July 28, 2014
By Thomas A. Horne
BendixKing, a division of Honeywell, today announced the AeroVue—a new cockpit retrofit for the Beechcraft King Air 200. The avionics package, priced at $100,000, offers the capability and features of competing avionics suites costing twice as much, said BendixKing president Kevin Gould. The system includes three 12-inch-diagonal display screens, dual GPS and air data and attitude heading reference systems (ADAHRS) units, dual Mode S transponders, Automatic Dependent Surveillance-Broadcast (ADS-B) Out, electronic charts, and synthetic vision, plus a flight management system with Honeywell’s coupled INAV (integrated navigation) feature.
Pilots can use point-and-click functionality to input navigation and communications data using an optional trackball controller, or via buttons and a keypad. Wireless in-flight internet access is via BendixKing’s new AeroWave 100, which operates through the INMARSAT satellite system. The AeroWave 100 offers internet connectivity in 50-hour blocks of time, at $1,999 apiece.
The AeroWave system is also available independent of the AeroVue, at $19,999. In appearance and operation, the AeroVue system closely resembles the Honeywell Apex avionics suite used in the Pilatus PC-12 and the Primus Epic/EASy system used in the Falcon 7X.
First deliveries of the AeroVue will take place in the first half of 2015, and Gould said that customers placing $500 deposits before Aug. 31 will receive a $25,000 installation credit.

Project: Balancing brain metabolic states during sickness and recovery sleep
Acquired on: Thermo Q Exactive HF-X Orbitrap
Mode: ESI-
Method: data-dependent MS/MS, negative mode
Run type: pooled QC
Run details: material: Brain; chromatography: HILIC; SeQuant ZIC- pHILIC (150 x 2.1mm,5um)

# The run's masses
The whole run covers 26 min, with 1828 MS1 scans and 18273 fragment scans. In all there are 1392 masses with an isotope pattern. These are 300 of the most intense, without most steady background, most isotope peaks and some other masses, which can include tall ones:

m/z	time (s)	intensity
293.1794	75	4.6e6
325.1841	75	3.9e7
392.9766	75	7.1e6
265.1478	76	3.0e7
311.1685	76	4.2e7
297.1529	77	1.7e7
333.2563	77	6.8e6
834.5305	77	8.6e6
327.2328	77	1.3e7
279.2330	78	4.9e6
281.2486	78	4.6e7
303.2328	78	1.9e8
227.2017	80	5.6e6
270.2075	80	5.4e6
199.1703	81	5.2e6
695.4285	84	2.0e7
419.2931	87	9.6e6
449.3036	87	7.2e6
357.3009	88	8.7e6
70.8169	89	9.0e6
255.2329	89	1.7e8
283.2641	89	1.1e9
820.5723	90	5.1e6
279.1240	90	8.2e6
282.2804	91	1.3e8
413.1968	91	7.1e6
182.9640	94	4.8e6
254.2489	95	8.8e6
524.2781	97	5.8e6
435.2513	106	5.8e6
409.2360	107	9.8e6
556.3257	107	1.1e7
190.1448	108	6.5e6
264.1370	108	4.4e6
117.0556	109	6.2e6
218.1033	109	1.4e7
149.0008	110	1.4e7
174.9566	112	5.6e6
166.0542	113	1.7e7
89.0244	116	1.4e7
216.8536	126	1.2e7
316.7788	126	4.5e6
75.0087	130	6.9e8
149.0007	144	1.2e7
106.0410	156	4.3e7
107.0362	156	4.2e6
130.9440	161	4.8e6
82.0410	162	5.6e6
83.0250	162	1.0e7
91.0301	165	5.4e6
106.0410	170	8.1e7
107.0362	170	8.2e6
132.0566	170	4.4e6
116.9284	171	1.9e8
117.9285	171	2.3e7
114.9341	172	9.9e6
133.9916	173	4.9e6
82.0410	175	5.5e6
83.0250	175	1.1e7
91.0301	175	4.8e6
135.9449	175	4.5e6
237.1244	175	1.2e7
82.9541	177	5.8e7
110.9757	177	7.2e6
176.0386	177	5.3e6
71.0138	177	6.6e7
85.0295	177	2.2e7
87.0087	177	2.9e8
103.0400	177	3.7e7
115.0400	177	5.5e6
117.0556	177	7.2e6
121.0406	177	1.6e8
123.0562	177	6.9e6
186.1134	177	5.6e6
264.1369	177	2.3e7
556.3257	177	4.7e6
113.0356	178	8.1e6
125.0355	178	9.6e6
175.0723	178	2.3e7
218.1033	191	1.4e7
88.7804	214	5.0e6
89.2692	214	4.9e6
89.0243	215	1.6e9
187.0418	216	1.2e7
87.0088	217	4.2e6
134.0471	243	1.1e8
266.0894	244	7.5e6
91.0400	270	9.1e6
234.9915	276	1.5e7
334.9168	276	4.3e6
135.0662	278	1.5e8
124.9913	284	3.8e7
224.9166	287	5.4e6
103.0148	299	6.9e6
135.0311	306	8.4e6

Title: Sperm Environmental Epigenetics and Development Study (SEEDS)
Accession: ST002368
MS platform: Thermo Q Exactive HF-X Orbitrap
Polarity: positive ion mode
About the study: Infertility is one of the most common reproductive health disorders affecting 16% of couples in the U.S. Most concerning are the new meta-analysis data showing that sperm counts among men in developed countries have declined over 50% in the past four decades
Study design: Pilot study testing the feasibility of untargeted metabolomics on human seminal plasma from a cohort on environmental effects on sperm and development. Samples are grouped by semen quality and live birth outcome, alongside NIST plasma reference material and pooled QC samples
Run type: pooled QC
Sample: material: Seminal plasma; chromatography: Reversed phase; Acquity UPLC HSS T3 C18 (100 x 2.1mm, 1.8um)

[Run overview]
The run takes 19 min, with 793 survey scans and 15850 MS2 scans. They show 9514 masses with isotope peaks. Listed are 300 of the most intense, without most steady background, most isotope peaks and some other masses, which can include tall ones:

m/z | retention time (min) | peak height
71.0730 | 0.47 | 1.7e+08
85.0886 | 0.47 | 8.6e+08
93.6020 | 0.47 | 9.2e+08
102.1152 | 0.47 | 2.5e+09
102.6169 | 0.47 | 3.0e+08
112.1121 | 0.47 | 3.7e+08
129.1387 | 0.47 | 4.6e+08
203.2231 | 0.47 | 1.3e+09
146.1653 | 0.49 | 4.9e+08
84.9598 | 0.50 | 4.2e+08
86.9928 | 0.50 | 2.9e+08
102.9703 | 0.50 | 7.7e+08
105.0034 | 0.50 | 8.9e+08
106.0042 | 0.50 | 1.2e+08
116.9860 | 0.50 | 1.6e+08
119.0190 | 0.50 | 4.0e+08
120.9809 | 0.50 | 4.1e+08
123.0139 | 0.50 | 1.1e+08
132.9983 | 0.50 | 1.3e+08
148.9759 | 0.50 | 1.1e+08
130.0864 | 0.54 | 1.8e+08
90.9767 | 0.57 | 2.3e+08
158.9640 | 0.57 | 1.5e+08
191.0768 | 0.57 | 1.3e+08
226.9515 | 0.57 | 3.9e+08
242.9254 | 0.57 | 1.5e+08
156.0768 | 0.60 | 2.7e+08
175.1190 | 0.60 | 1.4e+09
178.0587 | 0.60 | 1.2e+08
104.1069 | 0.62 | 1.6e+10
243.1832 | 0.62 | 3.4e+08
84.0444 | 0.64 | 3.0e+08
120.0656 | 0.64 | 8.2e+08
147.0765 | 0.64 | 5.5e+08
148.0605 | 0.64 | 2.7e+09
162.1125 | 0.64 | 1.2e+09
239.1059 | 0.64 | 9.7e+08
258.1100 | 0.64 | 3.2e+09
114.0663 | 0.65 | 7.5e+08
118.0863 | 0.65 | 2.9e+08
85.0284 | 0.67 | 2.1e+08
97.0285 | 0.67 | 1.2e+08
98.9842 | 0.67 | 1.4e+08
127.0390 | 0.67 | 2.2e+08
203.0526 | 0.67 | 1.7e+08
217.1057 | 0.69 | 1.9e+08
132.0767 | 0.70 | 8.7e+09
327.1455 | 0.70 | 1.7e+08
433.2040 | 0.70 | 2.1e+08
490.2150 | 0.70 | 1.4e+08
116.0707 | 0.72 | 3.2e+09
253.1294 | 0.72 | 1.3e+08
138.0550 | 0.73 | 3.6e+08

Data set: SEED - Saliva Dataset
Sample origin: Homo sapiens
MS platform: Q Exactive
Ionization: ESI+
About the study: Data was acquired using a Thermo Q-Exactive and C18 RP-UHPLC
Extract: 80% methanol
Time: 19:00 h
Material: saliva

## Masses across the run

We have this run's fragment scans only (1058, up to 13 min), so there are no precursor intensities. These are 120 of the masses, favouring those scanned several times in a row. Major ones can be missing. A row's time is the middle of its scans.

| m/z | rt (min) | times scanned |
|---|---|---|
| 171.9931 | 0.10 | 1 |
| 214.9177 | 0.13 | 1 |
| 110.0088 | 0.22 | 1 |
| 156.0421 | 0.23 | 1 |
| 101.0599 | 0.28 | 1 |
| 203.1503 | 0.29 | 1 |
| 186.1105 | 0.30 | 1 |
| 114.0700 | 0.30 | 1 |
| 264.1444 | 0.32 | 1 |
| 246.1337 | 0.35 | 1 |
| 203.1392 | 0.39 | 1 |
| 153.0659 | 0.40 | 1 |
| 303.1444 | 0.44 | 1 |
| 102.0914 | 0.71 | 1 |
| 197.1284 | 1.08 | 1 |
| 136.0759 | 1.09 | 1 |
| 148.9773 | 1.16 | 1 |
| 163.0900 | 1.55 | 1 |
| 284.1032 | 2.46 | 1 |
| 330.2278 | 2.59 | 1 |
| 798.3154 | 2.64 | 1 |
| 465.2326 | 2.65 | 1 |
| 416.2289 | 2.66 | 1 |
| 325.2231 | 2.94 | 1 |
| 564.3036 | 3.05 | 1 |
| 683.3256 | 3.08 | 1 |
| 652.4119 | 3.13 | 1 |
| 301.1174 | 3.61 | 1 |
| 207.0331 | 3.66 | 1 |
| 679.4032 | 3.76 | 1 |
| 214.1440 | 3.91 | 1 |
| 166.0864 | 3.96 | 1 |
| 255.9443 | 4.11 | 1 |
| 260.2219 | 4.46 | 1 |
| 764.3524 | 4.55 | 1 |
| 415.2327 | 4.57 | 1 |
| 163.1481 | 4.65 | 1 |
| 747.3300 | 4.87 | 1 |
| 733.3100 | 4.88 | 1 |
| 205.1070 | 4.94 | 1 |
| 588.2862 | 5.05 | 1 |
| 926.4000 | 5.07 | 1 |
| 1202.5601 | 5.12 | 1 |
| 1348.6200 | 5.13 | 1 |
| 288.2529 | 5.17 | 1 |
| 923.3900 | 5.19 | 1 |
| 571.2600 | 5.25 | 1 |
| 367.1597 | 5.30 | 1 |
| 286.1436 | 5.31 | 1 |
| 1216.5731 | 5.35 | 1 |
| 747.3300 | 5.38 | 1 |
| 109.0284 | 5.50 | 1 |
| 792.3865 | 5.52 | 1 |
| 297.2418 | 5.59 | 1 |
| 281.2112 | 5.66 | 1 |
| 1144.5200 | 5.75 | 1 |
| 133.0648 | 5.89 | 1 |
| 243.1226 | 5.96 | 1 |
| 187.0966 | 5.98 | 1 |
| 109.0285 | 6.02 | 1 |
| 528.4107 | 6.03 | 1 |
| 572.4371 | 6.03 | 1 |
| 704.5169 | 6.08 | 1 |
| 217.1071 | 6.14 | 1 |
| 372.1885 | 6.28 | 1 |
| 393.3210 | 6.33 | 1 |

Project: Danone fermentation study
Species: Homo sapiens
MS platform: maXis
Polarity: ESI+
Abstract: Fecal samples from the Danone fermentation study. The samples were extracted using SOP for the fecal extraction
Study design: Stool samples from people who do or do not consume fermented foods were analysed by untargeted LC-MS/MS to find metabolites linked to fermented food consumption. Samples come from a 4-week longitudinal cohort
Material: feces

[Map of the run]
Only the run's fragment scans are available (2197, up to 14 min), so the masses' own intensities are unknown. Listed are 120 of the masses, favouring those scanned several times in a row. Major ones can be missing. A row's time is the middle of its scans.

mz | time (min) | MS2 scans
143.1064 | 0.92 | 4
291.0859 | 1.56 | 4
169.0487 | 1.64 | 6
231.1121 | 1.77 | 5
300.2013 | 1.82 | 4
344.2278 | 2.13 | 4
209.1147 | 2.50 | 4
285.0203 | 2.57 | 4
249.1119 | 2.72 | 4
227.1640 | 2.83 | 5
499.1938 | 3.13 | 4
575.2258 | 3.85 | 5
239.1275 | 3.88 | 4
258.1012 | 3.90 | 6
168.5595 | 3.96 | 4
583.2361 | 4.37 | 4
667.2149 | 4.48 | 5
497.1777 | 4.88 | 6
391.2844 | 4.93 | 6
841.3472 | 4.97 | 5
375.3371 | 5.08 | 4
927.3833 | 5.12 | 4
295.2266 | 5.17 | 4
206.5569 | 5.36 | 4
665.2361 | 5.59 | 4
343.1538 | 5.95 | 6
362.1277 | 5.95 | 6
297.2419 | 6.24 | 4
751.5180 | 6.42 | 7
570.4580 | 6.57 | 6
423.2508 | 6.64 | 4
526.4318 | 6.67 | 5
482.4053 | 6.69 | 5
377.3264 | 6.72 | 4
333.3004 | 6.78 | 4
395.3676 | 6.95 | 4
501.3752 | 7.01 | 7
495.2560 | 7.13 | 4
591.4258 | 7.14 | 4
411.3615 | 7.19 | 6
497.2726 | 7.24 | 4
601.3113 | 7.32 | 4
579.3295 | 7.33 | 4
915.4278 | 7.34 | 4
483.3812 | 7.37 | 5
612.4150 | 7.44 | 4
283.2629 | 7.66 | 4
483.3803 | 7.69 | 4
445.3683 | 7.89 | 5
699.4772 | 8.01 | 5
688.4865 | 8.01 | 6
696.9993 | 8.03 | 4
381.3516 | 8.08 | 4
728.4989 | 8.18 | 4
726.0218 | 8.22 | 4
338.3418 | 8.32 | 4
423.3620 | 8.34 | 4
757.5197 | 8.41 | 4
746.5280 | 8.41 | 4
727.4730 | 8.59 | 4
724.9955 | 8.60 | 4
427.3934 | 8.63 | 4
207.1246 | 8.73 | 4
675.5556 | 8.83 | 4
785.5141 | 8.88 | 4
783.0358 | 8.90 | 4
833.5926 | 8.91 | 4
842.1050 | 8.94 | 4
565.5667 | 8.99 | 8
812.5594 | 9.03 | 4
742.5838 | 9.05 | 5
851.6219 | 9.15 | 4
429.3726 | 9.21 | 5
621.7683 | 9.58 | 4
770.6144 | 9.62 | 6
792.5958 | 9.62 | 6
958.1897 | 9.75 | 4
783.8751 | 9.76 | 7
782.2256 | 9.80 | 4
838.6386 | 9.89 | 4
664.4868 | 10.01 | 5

BendixKing’s long-awaited GPS navigators, the KSN 770 and 765, have been certified and will go on sale in August, 2014, the company said in a press conference. The $13,995 KSN 770 was designed as replacement unit for BendixKing’s aging KLN 89 and KLN 94 navigators, as well as the KX 165 com and KMD 540 multifunction display. The WAAS-equipped KSN 765, which comes without VHF nav or com radios, is priced at $12,995.
The units can be set up to show single- or split-screen views, and can show electronic charts, traffic, and have optional interfaces to weather radar and Enhanced Ground Proximity Warning Systems (EGPWS).
AOPA Pilot Editor at Large Tom Horne has worked at AOPA since the early 1980s. He began flying in 1975 and has an airline transport pilot and flight instructor certificates. He’s flown everything from ultralights to Gulfstreams and ferried numerous piston airplanes across the Atlantic.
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